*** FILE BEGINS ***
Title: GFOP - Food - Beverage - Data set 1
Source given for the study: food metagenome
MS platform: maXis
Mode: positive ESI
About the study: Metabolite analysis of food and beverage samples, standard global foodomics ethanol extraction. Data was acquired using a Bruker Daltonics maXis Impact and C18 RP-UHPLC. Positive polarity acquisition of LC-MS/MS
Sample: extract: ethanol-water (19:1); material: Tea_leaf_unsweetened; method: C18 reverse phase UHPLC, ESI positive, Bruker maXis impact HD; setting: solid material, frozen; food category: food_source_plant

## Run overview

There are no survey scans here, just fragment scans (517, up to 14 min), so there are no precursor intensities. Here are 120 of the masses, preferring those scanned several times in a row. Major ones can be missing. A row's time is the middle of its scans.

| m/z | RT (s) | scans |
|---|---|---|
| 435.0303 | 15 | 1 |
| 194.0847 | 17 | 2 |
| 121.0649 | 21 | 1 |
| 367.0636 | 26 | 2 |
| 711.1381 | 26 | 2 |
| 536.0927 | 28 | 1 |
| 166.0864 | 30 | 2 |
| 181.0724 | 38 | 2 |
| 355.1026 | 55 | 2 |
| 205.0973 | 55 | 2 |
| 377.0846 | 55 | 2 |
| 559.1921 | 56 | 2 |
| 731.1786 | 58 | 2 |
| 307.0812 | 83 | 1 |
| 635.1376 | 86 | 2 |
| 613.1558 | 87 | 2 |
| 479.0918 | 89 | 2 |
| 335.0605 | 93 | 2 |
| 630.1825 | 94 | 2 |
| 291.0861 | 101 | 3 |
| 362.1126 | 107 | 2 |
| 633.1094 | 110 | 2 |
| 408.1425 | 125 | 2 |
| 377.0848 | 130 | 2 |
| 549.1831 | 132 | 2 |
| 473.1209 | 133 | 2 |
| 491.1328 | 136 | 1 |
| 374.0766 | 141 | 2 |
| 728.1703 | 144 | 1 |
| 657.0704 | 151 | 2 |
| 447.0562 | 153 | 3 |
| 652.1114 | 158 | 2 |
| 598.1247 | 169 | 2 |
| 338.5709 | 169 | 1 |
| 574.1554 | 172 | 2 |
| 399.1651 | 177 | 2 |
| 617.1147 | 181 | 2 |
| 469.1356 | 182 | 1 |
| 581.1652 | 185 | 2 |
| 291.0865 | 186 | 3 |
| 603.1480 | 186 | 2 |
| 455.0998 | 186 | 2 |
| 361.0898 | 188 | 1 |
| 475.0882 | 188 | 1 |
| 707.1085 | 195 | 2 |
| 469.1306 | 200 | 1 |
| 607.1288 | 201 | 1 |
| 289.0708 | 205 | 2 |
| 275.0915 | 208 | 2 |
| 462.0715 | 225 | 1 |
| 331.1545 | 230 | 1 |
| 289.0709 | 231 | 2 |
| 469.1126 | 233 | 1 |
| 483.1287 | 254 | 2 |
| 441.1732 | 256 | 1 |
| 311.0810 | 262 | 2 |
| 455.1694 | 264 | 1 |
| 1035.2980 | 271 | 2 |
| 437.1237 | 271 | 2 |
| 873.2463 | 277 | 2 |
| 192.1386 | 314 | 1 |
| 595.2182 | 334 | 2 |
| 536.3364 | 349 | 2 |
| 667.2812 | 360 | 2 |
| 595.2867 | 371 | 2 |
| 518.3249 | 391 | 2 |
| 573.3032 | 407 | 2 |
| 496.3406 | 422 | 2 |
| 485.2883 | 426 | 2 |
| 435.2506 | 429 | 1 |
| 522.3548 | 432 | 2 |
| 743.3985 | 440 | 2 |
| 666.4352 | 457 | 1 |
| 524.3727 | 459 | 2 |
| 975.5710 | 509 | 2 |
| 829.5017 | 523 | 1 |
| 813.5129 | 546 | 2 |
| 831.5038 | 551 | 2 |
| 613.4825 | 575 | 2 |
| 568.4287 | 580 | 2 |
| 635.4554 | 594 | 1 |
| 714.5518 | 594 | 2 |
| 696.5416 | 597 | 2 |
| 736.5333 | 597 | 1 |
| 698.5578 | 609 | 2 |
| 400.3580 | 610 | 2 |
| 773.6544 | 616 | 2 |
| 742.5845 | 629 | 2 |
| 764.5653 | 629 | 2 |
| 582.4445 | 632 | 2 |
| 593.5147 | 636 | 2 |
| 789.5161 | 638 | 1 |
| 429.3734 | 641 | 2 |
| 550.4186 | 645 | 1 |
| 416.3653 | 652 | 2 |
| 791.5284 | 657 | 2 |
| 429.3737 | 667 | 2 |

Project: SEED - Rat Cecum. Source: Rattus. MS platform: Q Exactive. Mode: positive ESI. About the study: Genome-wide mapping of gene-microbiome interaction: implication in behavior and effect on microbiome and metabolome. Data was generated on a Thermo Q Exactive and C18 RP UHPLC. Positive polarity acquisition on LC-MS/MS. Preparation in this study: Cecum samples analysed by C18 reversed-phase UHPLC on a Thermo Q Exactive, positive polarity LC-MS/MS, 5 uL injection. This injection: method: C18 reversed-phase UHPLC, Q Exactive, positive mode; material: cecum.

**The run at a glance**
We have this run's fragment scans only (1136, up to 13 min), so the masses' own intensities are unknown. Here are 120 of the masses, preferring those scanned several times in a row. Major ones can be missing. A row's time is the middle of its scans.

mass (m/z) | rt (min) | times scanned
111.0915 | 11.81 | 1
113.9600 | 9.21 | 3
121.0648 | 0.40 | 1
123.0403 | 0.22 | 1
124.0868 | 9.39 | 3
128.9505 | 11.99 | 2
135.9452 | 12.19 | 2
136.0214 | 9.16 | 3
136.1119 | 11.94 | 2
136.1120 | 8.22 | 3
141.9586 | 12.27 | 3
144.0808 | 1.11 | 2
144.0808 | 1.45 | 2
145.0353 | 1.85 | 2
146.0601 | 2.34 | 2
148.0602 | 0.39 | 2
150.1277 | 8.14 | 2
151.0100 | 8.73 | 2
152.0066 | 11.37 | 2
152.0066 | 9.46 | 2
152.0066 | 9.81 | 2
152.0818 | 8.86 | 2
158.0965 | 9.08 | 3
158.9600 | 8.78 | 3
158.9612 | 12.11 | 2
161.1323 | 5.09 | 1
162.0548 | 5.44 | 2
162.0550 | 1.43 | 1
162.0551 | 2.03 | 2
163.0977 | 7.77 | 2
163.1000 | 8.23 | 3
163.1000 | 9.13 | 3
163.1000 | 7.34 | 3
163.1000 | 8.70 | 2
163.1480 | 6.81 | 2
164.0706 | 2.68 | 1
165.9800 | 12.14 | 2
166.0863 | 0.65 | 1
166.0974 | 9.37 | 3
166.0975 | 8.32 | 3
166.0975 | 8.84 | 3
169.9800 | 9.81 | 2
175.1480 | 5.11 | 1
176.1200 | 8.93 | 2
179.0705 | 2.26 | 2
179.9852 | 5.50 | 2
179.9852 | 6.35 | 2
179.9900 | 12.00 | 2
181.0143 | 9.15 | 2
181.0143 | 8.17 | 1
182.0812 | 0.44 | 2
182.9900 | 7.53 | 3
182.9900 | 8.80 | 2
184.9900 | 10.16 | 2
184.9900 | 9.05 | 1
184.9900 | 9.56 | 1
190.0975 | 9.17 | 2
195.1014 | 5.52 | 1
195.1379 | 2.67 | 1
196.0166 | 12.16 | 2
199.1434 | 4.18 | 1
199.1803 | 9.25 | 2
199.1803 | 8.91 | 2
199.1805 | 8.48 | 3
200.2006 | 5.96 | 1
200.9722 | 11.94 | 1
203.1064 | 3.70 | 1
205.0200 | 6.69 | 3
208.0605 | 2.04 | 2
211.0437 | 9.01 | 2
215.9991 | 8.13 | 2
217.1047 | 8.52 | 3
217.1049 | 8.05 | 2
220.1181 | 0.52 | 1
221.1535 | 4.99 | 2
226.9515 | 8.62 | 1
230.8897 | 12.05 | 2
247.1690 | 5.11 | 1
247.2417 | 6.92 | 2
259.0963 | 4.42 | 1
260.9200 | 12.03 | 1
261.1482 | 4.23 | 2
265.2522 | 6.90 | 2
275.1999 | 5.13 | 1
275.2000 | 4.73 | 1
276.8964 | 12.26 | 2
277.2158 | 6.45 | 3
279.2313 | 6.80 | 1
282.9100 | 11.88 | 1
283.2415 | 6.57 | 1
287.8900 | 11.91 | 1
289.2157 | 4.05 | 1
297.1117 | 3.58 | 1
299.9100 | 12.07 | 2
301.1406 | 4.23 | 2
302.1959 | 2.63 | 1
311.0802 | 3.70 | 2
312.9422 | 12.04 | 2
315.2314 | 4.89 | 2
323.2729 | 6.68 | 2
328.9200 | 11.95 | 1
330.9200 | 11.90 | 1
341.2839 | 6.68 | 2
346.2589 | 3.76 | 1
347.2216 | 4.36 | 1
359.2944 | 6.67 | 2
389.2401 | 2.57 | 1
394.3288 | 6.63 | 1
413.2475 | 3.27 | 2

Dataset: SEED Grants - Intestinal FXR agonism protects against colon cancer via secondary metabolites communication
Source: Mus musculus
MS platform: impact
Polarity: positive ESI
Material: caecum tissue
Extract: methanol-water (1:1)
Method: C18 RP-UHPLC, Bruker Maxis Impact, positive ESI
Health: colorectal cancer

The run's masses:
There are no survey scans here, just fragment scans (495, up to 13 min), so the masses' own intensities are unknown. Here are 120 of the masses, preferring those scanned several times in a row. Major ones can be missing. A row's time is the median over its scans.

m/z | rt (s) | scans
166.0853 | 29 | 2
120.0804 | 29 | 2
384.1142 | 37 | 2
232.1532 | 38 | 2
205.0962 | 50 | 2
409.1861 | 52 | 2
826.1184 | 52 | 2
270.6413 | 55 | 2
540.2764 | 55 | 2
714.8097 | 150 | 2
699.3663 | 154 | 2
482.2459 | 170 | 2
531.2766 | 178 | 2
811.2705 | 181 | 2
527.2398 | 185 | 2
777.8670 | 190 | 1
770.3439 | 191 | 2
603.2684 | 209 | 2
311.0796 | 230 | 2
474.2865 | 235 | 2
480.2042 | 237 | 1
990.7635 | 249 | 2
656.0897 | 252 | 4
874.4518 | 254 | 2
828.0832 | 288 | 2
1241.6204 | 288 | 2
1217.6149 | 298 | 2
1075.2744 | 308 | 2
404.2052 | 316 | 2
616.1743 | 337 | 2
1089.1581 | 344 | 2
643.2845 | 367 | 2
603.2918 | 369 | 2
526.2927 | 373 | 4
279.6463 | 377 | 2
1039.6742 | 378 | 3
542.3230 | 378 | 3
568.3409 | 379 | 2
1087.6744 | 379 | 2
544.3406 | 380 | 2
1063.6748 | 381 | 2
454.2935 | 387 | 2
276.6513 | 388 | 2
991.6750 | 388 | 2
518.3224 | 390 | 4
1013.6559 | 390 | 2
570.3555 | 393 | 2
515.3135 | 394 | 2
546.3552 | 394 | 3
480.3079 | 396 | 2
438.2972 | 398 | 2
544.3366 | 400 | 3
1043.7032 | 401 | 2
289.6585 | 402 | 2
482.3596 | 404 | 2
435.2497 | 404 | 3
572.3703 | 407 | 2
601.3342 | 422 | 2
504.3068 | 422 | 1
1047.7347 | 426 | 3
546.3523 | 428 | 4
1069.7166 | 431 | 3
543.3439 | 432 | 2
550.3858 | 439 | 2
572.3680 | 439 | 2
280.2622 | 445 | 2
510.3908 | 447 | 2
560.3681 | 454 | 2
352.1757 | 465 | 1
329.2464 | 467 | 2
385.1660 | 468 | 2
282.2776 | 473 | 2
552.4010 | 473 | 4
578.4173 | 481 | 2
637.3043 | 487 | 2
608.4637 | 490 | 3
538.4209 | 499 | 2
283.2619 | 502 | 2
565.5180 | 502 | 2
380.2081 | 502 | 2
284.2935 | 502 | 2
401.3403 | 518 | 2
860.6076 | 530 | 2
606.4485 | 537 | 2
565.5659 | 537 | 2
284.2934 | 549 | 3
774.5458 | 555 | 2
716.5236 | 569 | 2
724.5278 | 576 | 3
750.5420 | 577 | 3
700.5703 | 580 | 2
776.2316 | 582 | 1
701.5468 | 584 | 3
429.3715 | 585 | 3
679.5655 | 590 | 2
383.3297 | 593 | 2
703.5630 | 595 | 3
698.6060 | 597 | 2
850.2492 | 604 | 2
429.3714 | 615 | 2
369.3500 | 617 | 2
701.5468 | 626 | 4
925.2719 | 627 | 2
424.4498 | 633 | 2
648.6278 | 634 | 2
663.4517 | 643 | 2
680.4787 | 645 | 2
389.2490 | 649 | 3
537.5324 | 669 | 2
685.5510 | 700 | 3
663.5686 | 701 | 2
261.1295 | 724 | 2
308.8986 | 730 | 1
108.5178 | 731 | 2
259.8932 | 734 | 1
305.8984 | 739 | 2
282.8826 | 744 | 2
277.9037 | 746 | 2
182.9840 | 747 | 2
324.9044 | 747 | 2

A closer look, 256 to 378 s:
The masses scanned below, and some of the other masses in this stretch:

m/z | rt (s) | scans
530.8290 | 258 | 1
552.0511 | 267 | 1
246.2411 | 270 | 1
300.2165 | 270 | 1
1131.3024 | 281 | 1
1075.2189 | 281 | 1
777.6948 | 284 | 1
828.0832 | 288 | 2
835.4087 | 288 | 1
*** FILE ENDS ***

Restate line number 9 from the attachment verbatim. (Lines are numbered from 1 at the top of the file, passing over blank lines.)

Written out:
| m/z | RT (s) | scans |